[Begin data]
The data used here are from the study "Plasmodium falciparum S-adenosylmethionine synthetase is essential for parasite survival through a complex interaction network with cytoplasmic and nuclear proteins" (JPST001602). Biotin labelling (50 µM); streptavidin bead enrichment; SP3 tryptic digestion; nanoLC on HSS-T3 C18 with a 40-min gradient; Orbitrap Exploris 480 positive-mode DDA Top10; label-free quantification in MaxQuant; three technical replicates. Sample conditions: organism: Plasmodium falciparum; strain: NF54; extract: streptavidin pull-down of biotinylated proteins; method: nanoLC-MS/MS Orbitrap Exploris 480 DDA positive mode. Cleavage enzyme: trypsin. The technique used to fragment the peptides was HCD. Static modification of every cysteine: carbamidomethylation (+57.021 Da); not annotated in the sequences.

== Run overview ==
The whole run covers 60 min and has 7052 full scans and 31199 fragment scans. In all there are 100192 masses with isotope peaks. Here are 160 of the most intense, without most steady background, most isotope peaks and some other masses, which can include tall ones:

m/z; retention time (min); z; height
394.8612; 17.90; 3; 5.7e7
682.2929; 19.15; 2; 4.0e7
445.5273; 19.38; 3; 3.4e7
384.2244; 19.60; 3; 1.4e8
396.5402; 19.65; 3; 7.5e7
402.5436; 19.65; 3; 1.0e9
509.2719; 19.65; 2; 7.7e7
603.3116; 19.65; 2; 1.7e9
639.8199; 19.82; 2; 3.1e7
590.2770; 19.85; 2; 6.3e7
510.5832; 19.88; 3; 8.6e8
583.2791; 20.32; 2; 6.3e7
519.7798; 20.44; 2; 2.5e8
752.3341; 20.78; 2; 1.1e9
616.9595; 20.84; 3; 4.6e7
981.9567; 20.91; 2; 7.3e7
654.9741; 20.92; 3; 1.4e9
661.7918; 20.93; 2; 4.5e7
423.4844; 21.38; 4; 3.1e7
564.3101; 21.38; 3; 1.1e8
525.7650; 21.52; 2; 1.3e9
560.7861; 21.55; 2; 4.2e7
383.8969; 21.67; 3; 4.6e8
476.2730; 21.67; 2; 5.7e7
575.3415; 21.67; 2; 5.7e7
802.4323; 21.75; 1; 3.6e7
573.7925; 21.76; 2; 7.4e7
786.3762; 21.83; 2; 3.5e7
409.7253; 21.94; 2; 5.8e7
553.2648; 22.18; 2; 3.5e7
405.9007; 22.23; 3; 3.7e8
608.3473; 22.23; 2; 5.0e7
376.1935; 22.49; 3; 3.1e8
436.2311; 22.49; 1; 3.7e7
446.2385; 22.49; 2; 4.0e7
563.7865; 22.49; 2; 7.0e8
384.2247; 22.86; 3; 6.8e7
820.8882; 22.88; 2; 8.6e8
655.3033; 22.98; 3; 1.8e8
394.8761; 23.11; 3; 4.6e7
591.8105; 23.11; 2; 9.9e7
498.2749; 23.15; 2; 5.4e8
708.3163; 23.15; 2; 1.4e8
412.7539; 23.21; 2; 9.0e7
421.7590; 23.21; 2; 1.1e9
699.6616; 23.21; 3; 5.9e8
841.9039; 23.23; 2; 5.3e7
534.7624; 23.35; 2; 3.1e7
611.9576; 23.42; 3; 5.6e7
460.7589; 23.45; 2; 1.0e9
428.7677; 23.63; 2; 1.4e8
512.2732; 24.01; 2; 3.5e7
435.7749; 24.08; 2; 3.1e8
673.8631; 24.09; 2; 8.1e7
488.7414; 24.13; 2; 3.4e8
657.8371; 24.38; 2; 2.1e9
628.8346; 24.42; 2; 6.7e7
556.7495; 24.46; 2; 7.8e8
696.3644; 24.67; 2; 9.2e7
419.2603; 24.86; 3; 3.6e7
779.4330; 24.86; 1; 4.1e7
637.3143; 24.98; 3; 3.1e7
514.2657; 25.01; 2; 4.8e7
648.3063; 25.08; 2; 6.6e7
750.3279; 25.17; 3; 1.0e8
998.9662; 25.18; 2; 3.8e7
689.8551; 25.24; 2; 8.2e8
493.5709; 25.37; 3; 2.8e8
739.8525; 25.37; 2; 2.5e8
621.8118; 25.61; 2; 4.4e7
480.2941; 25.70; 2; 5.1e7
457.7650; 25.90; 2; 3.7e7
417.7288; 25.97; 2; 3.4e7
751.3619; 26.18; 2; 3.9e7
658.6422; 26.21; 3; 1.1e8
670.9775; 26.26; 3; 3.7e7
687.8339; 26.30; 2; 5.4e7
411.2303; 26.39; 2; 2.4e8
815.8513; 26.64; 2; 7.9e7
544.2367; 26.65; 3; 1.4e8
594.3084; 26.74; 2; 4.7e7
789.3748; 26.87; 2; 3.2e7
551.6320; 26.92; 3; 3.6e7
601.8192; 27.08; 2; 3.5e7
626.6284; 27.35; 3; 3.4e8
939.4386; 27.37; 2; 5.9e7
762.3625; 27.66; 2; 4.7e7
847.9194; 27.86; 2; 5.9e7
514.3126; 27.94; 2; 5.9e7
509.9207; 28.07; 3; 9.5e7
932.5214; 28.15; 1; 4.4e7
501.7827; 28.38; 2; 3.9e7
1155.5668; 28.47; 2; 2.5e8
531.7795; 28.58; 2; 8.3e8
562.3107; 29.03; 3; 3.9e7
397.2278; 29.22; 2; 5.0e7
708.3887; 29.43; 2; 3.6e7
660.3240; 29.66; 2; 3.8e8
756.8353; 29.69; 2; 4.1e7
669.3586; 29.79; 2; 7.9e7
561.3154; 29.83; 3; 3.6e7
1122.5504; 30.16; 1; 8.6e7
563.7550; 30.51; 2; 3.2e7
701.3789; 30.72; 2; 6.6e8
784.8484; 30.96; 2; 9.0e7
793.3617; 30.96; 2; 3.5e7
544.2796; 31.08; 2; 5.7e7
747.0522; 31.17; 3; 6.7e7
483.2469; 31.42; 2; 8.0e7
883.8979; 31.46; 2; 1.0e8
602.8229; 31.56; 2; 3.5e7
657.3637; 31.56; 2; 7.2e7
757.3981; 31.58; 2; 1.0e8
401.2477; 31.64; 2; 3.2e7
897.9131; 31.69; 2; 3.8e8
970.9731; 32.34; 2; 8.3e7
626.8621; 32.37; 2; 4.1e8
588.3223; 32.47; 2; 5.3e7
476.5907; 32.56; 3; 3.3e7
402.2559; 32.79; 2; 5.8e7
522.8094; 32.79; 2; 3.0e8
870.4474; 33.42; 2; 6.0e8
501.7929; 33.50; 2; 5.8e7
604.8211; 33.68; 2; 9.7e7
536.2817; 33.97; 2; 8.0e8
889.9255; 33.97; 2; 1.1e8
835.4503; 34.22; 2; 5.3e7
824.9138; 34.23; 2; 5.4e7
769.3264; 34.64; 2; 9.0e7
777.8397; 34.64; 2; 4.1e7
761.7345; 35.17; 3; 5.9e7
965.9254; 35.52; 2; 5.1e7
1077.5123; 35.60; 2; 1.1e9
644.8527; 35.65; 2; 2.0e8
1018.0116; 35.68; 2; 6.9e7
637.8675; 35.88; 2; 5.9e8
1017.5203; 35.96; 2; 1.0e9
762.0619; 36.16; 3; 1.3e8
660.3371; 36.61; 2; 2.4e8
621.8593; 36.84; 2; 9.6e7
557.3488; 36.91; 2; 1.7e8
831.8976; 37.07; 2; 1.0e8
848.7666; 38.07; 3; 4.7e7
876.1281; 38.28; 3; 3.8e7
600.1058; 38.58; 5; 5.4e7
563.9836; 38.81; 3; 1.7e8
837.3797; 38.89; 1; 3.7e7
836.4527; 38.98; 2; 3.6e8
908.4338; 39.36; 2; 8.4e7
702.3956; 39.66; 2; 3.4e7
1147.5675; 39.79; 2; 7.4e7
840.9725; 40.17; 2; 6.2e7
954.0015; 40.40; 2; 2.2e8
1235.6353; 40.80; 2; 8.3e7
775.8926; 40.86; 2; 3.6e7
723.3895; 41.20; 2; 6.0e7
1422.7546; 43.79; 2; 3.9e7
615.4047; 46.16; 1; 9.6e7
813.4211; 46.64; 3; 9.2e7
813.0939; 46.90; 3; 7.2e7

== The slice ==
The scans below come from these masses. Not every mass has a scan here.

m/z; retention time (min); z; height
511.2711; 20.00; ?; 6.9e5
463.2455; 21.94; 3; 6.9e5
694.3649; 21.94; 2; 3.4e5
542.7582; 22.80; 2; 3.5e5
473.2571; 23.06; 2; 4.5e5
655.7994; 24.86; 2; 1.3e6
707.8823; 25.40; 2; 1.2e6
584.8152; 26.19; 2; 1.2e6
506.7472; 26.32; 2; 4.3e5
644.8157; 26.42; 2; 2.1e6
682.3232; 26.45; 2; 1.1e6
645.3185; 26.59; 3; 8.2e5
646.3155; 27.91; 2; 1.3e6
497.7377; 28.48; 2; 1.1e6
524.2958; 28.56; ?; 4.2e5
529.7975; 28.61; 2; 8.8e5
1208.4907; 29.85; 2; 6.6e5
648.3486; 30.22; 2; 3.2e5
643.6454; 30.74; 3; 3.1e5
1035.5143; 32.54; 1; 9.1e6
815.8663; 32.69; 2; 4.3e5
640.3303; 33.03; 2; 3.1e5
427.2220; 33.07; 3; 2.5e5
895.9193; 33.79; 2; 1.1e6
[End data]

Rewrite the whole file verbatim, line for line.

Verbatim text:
The data used here are from the study "Plasmodium falciparum S-adenosylmethionine synthetase is essential for parasite survival through a complex interaction network with cytoplasmic and nuclear proteins" (JPST001602). Biotin labelling (50 µM); streptavidin bead enrichment; SP3 tryptic digestion; nanoLC on HSS-T3 C18 with a 40-min gradient; Orbitrap Exploris 480 positive-mode DDA Top10; label-free quantification in MaxQuant; three technical replicates. Sample conditions: organism: Plasmodium falciparum; strain: NF54; extract: streptavidin pull-down of biotinylated proteins; method: nanoLC-MS/MS Orbitrap Exploris 480 DDA positive mode. Cleavage enzyme: trypsin. The technique used to fragment the peptides was HCD. Static modification of every cysteine: carbamidomethylation (+57.021 Da); not annotated in the sequences.

== Run overview ==
The whole run covers 60 min and has 7052 full scans and 31199 fragment scans. In all there are 100192 masses with isotope peaks. Here are 160 of the most intense, without most steady background, most isotope peaks and some other masses, which can include tall ones:

m/z; retention time (min); z; height
394.8612; 17.90; 3; 5.7e7
682.2929; 19.15; 2; 4.0e7
445.5273; 19.38; 3; 3.4e7
384.2244; 19.60; 3; 1.4e8
396.5402; 19.65; 3; 7.5e7
402.5436; 19.65; 3; 1.0e9
509.2719; 19.65; 2; 7.7e7
603.3116; 19.65; 2; 1.7e9
639.8199; 19.82; 2; 3.1e7
590.2770; 19.85; 2; 6.3e7
510.5832; 19.88; 3; 8.6e8
583.2791; 20.32; 2; 6.3e7
519.7798; 20.44; 2; 2.5e8
752.3341; 20.78; 2; 1.1e9
616.9595; 20.84; 3; 4.6e7
981.9567; 20.91; 2; 7.3e7
654.9741; 20.92; 3; 1.4e9
661.7918; 20.93; 2; 4.5e7
423.4844; 21.38; 4; 3.1e7
564.3101; 21.38; 3; 1.1e8
525.7650; 21.52; 2; 1.3e9
560.7861; 21.55; 2; 4.2e7
383.8969; 21.67; 3; 4.6e8
476.2730; 21.67; 2; 5.7e7
575.3415; 21.67; 2; 5.7e7
802.4323; 21.75; 1; 3.6e7
573.7925; 21.76; 2; 7.4e7
786.3762; 21.83; 2; 3.5e7
409.7253; 21.94; 2; 5.8e7
553.2648; 22.18; 2; 3.5e7
405.9007; 22.23; 3; 3.7e8
608.3473; 22.23; 2; 5.0e7
376.1935; 22.49; 3; 3.1e8
436.2311; 22.49; 1; 3.7e7
446.2385; 22.49; 2; 4.0e7
563.7865; 22.49; 2; 7.0e8
384.2247; 22.86; 3; 6.8e7
820.8882; 22.88; 2; 8.6e8
655.3033; 22.98; 3; 1.8e8
394.8761; 23.11; 3; 4.6e7
591.8105; 23.11; 2; 9.9e7
498.2749; 23.15; 2; 5.4e8
708.3163; 23.15; 2; 1.4e8
412.7539; 23.21; 2; 9.0e7
421.7590; 23.21; 2; 1.1e9
699.6616; 23.21; 3; 5.9e8
841.9039; 23.23; 2; 5.3e7
534.7624; 23.35; 2; 3.1e7
611.9576; 23.42; 3; 5.6e7
460.7589; 23.45; 2; 1.0e9
428.7677; 23.63; 2; 1.4e8
512.2732; 24.01; 2; 3.5e7
435.7749; 24.08; 2; 3.1e8
673.8631; 24.09; 2; 8.1e7
488.7414; 24.13; 2; 3.4e8
657.8371; 24.38; 2; 2.1e9
628.8346; 24.42; 2; 6.7e7
556.7495; 24.46; 2; 7.8e8
696.3644; 24.67; 2; 9.2e7
419.2603; 24.86; 3; 3.6e7
779.4330; 24.86; 1; 4.1e7
637.3143; 24.98; 3; 3.1e7
514.2657; 25.01; 2; 4.8e7
648.3063; 25.08; 2; 6.6e7
750.3279; 25.17; 3; 1.0e8
998.9662; 25.18; 2; 3.8e7
689.8551; 25.24; 2; 8.2e8
493.5709; 25.37; 3; 2.8e8
739.8525; 25.37; 2; 2.5e8
621.8118; 25.61; 2; 4.4e7
480.2941; 25.70; 2; 5.1e7
457.7650; 25.90; 2; 3.7e7
417.7288; 25.97; 2; 3.4e7
751.3619; 26.18; 2; 3.9e7
658.6422; 26.21; 3; 1.1e8
670.9775; 26.26; 3; 3.7e7
687.8339; 26.30; 2; 5.4e7
411.2303; 26.39; 2; 2.4e8
815.8513; 26.64; 2; 7.9e7
544.2367; 26.65; 3; 1.4e8
594.3084; 26.74; 2; 4.7e7
789.3748; 26.87; 2; 3.2e7
551.6320; 26.92; 3; 3.6e7
601.8192; 27.08; 2; 3.5e7
626.6284; 27.35; 3; 3.4e8
939.4386; 27.37; 2; 5.9e7
762.3625; 27.66; 2; 4.7e7
847.9194; 27.86; 2; 5.9e7
514.3126; 27.94; 2; 5.9e7
509.9207; 28.07; 3; 9.5e7
932.5214; 28.15; 1; 4.4e7
501.7827; 28.38; 2; 3.9e7
1155.5668; 28.47; 2; 2.5e8
531.7795; 28.58; 2; 8.3e8
562.3107; 29.03; 3; 3.9e7
397.2278; 29.22; 2; 5.0e7
708.3887; 29.43; 2; 3.6e7
660.3240; 29.66; 2; 3.8e8
756.8353; 29.69; 2; 4.1e7
669.3586; 29.79; 2; 7.9e7
561.3154; 29.83; 3; 3.6e7
1122.5504; 30.16; 1; 8.6e7
563.7550; 30.51; 2; 3.2e7
701.3789; 30.72; 2; 6.6e8
784.8484; 30.96; 2; 9.0e7
793.3617; 30.96; 2; 3.5e7
544.2796; 31.08; 2; 5.7e7
747.0522; 31.17; 3; 6.7e7
483.2469; 31.42; 2; 8.0e7
883.8979; 31.46; 2; 1.0e8
602.8229; 31.56; 2; 3.5e7
657.3637; 31.56; 2; 7.2e7
757.3981; 31.58; 2; 1.0e8
401.2477; 31.64; 2; 3.2e7
897.9131; 31.69; 2; 3.8e8
970.9731; 32.34; 2; 8.3e7
626.8621; 32.37; 2; 4.1e8
588.3223; 32.47; 2; 5.3e7
476.5907; 32.56; 3; 3.3e7
402.2559; 32.79; 2; 5.8e7
522.8094; 32.79; 2; 3.0e8
870.4474; 33.42; 2; 6.0e8
501.7929; 33.50; 2; 5.8e7
604.8211; 33.68; 2; 9.7e7
536.2817; 33.97; 2; 8.0e8
889.9255; 33.97; 2; 1.1e8
835.4503; 34.22; 2; 5.3e7
824.9138; 34.23; 2; 5.4e7
769.3264; 34.64; 2; 9.0e7
777.8397; 34.64; 2; 4.1e7
761.7345; 35.17; 3; 5.9e7
965.9254; 35.52; 2; 5.1e7
1077.5123; 35.60; 2; 1.1e9
644.8527; 35.65; 2; 2.0e8
1018.0116; 35.68; 2; 6.9e7
637.8675; 35.88; 2; 5.9e8
1017.5203; 35.96; 2; 1.0e9
762.0619; 36.16; 3; 1.3e8
660.3371; 36.61; 2; 2.4e8
621.8593; 36.84; 2; 9.6e7
557.3488; 36.91; 2; 1.7e8
831.8976; 37.07; 2; 1.0e8
848.7666; 38.07; 3; 4.7e7
876.1281; 38.28; 3; 3.8e7
600.1058; 38.58; 5; 5.4e7
563.9836; 38.81; 3; 1.7e8
837.3797; 38.89; 1; 3.7e7
836.4527; 38.98; 2; 3.6e8
908.4338; 39.36; 2; 8.4e7
702.3956; 39.66; 2; 3.4e7
1147.5675; 39.79; 2; 7.4e7
840.9725; 40.17; 2; 6.2e7
954.0015; 40.40; 2; 2.2e8
1235.6353; 40.80; 2; 8.3e7
775.8926; 40.86; 2; 3.6e7
723.3895; 41.20; 2; 6.0e7
1422.7546; 43.79; 2; 3.9e7
615.4047; 46.16; 1; 9.6e7
813.4211; 46.64; 3; 9.2e7
813.0939; 46.90; 3; 7.2e7

== The slice ==
The scans below come from these masses. Not every mass has a scan here.

m/z; retention time (min); z; height
511.2711; 20.00; ?; 6.9e5
463.2455; 21.94; 3; 6.9e5
694.3649; 21.94; 2; 3.4e5
542.7582; 22.80; 2; 3.5e5
473.2571; 23.06; 2; 4.5e5
655.7994; 24.86; 2; 1.3e6
707.8823; 25.40; 2; 1.2e6
584.8152; 26.19; 2; 1.2e6
506.7472; 26.32; 2; 4.3e5
644.8157; 26.42; 2; 2.1e6
682.3232; 26.45; 2; 1.1e6
645.3185; 26.59; 3; 8.2e5
646.3155; 27.91; 2; 1.3e6
497.7377; 28.48; 2; 1.1e6
524.2958; 28.56; ?; 4.2e5
529.7975; 28.61; 2; 8.8e5
1208.4907; 29.85; 2; 6.6e5
648.3486; 30.22; 2; 3.2e5
643.6454; 30.74; 3; 3.1e5
1035.5143; 32.54; 1; 9.1e6
815.8663; 32.69; 2; 4.3e5
640.3303; 33.03; 2; 3.1e5
427.2220; 33.07; 3; 2.5e5
895.9193; 33.79; 2; 1.1e6